In 2006, Hitachi Power Systems America Ltd. (Hitachi) was awarded an engineering, procurement, and construction contract by SECI for a selective catalytic reduction (SCR) system retrofit on both SGS units (Figure 3).

Hitachi designed and installed selective catalytic reduction (SCR) systems

3. Latest air emissions reduction upgrade. Hitachi designed and installed selective catalytic reduction (SCR) systems on both units at SGS. Post-installation testing showed the SCRs exceeded the 90% contract guaranteed NOx removal rate. Courtesy: Hitachi Power Systems America Ltd.

Hitachi’s contract included the design, supply, and erection of the SCR systems to achieve 90% NOx reduction. This goal was achieved through the integration of Hitachi’s process system design with Hitachi’s low SO2 -oxidation, plate-type catalyst. The SCR system also includes:

  • An ammonia injection grid/static mixing system to promote thorough mixing of ammonia and NOx prior to entering the SCR.
  • Hitachi’s patented reactor hood design.
  • A complete air preheater rebuild and induced-draft (ID) fan replacement, including foundation rework.

Ammonia required for the SCR systems is produced on site by a urea-to-ammonia system in which a urea solution is converted to gaseous ammonia. This system safely avoids the onsite storage and handling of ammonia. SECI believed that investing about $25 million in this system would return a “good neighbor” dividend in the form of increased safety.

Integration of the new SCR system with the existing boiler was handled in two phases for each of the two SCR projects. Phase 1, scheduled for a 30-day outage, included installation of the new economizer outlet flues, SCR diverter dampers, and partial replacement of the air heater inlet flues. Temporary blanking plates were installed at the SCR inlet and outlet connections, allowing the unit to safely operate at the conclusion of this phase and making installation of the entire SCR possible prior to Phase 2. Phase 2 included upgrading the air heater rotors, installing the underground utilities, modification of the ID fan concrete foundations, replacement of four ID fans, and commissioning.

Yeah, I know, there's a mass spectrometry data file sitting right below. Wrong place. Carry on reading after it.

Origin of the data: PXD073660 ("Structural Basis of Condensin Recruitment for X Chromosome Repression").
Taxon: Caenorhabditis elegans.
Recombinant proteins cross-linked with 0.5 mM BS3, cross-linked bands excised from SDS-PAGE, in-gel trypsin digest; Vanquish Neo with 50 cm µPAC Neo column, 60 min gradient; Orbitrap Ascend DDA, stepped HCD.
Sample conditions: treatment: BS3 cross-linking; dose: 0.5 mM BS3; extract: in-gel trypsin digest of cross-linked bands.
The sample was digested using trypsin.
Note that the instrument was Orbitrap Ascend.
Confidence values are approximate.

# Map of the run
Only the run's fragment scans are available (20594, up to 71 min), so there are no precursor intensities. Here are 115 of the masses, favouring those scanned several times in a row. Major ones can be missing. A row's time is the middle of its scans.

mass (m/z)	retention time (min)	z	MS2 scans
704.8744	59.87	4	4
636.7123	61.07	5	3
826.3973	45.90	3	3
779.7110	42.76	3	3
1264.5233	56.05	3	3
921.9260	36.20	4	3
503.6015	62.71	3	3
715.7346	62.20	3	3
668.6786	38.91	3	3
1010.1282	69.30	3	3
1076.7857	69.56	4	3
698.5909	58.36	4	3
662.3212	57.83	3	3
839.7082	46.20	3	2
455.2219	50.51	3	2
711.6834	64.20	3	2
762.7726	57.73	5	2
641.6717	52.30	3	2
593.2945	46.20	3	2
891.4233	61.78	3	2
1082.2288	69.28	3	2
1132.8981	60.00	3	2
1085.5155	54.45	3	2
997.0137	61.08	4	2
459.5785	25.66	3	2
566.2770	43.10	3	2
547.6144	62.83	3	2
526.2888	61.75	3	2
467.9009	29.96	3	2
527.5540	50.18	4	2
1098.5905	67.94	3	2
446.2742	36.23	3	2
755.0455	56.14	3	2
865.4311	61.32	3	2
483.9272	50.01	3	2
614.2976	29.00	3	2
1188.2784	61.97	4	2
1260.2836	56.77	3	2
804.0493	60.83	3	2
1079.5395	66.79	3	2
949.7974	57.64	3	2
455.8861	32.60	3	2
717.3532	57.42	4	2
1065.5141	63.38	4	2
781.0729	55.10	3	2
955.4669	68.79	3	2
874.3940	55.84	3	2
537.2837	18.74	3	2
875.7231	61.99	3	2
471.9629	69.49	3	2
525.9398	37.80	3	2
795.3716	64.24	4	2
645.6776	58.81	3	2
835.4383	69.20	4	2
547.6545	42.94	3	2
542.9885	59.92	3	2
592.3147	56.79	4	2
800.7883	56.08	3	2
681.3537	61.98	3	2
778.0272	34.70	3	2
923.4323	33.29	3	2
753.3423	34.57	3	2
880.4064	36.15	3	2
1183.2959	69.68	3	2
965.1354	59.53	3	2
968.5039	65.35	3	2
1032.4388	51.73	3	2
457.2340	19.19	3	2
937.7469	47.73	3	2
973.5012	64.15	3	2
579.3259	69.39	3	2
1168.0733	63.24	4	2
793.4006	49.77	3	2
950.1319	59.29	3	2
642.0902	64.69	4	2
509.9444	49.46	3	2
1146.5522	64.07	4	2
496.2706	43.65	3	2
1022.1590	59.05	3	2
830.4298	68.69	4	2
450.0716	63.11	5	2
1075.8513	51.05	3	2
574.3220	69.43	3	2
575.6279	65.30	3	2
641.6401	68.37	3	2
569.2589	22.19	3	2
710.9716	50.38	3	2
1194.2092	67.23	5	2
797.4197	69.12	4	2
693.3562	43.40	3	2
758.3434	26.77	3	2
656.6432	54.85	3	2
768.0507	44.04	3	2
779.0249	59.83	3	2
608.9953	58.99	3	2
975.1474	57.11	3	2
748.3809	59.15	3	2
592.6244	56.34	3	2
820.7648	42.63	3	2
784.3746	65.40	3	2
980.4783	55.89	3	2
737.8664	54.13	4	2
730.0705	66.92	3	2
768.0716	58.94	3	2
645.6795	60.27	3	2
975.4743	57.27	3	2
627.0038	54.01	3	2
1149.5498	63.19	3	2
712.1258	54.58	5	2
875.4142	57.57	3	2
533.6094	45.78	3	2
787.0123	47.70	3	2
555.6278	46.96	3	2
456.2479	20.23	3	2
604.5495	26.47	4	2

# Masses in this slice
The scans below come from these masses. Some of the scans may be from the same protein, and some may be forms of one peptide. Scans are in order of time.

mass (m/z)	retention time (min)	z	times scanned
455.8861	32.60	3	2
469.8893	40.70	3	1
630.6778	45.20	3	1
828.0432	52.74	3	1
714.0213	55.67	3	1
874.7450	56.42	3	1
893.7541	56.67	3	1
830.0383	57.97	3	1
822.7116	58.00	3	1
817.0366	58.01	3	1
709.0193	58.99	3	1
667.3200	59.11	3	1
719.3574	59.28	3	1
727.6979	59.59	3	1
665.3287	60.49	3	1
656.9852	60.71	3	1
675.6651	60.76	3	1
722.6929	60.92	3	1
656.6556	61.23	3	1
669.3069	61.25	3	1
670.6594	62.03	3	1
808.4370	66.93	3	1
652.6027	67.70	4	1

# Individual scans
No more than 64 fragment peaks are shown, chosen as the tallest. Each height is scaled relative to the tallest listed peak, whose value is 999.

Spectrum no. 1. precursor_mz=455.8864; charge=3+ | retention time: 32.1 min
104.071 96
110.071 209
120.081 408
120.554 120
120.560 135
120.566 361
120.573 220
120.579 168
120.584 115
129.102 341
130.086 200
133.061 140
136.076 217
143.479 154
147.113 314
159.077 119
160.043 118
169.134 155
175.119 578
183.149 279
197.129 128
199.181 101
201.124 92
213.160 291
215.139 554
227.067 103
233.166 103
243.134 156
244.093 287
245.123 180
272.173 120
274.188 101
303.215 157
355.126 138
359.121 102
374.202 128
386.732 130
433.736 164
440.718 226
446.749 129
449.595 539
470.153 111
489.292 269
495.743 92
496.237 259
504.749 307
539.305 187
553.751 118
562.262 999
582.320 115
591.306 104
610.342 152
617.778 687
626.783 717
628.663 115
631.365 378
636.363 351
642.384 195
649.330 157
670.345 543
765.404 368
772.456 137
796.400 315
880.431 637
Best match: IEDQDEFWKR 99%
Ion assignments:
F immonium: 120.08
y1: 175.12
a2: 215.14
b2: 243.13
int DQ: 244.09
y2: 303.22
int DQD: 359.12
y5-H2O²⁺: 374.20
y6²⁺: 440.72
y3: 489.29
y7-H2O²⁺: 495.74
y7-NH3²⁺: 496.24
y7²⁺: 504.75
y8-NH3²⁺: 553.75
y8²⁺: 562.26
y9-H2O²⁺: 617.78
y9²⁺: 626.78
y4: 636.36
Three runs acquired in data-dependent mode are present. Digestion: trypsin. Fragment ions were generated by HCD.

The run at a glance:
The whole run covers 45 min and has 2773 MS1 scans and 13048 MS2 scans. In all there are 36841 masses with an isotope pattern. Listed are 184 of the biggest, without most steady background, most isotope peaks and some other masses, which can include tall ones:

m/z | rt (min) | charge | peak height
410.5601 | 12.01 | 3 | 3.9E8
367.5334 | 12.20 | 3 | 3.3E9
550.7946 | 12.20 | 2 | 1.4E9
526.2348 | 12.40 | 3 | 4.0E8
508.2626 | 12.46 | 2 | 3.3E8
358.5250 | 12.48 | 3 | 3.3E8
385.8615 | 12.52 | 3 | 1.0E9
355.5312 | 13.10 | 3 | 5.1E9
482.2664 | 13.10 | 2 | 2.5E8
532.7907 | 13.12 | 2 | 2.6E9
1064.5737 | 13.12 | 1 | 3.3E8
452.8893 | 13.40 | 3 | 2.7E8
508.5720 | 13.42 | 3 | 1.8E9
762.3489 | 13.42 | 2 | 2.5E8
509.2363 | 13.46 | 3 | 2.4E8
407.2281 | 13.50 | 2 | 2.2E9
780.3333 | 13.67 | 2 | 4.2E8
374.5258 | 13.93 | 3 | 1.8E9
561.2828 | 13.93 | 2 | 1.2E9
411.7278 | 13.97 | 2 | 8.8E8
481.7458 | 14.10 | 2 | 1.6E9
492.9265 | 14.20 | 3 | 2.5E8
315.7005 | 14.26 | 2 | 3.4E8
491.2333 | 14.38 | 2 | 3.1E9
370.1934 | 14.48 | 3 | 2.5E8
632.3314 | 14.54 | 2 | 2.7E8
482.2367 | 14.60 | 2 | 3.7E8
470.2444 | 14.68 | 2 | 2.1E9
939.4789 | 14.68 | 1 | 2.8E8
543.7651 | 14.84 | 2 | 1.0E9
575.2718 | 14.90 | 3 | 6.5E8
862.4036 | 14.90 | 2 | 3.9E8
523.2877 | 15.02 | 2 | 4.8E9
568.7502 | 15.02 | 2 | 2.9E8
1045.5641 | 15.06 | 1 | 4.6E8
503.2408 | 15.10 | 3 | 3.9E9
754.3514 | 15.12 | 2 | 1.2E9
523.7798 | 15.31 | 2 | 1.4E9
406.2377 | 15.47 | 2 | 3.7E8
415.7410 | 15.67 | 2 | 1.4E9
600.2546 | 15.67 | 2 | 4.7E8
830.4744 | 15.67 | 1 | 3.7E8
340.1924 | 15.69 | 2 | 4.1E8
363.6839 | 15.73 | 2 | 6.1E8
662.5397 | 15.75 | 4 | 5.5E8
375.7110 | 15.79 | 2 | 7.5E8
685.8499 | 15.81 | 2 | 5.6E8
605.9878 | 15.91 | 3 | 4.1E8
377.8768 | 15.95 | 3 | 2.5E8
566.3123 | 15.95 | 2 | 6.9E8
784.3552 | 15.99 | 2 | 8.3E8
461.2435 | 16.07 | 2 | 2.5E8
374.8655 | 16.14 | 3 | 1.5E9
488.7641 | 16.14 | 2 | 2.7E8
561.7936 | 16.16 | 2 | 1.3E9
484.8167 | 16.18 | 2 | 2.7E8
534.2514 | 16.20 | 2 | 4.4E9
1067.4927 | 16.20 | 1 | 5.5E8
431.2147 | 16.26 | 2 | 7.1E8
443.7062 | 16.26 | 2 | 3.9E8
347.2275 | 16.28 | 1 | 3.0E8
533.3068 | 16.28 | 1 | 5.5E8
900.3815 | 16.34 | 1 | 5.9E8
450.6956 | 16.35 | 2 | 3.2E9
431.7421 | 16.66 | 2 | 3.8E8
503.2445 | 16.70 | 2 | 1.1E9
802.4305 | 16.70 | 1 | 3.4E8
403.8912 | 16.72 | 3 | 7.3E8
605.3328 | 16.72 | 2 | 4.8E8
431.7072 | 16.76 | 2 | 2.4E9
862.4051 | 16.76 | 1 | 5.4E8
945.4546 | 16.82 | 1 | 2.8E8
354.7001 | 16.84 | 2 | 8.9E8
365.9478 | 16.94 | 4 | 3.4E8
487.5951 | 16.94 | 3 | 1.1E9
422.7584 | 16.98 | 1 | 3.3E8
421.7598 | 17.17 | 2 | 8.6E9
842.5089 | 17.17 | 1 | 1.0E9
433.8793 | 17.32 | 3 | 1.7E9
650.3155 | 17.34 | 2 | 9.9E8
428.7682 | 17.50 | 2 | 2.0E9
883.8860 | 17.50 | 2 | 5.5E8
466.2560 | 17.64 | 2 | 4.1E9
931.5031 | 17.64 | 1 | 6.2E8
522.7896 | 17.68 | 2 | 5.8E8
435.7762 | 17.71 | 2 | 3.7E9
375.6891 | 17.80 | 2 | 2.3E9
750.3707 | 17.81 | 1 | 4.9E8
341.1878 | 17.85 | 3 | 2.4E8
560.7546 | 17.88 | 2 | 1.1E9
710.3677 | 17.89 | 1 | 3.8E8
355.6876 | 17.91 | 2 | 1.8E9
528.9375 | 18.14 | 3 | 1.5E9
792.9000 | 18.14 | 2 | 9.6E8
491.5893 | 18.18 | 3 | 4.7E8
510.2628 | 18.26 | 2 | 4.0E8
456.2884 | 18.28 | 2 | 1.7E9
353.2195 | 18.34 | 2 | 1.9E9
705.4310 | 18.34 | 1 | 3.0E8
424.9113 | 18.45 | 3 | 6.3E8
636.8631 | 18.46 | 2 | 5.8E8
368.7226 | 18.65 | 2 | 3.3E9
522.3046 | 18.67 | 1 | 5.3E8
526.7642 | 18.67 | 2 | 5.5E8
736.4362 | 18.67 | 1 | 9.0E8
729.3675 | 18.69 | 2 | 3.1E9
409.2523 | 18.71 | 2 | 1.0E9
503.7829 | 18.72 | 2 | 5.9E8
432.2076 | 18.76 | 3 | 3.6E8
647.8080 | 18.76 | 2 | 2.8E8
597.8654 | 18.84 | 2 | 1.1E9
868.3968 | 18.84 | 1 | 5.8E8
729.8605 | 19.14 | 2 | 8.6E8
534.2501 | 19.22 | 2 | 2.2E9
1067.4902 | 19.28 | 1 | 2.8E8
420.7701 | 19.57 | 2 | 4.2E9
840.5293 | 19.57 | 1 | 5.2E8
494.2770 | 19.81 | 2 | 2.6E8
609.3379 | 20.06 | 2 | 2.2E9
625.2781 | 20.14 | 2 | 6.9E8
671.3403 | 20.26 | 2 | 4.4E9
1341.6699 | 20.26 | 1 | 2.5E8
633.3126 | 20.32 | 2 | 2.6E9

The four ID fans, each rated at about 33% of full-load capacity, were replaced because of the pressure drop that SCR added to the gas path. The choreography associated with this upgrade was well planned months in advance.

The upfront fan foundation work started shortly after completion of the first phase and was completed prior to start of the second phase. This initial work included installation of the dowels and rebar in and around the existing motor and fan pedestals. As this work was performed with all fans in service, the bearing vibration levels had to be monitored closely by the operators. Twelve days prior to beginning the second outage, the first fan was taken out of service and the primary fan work started. The existing fan was demolished, modification of the foundation was completed, and the new fan was installed.

Two additional fans were removed from service at the start of the outage and the same process was repeated. The fourth fan remained in service for the initial two days of the second outage and was used to cool down the unit. Afterward, it was taken out of service and replaced using the same sequence as for the first three fans. By end of the second outage, which lasted 30 days, all four fans were ready for operation.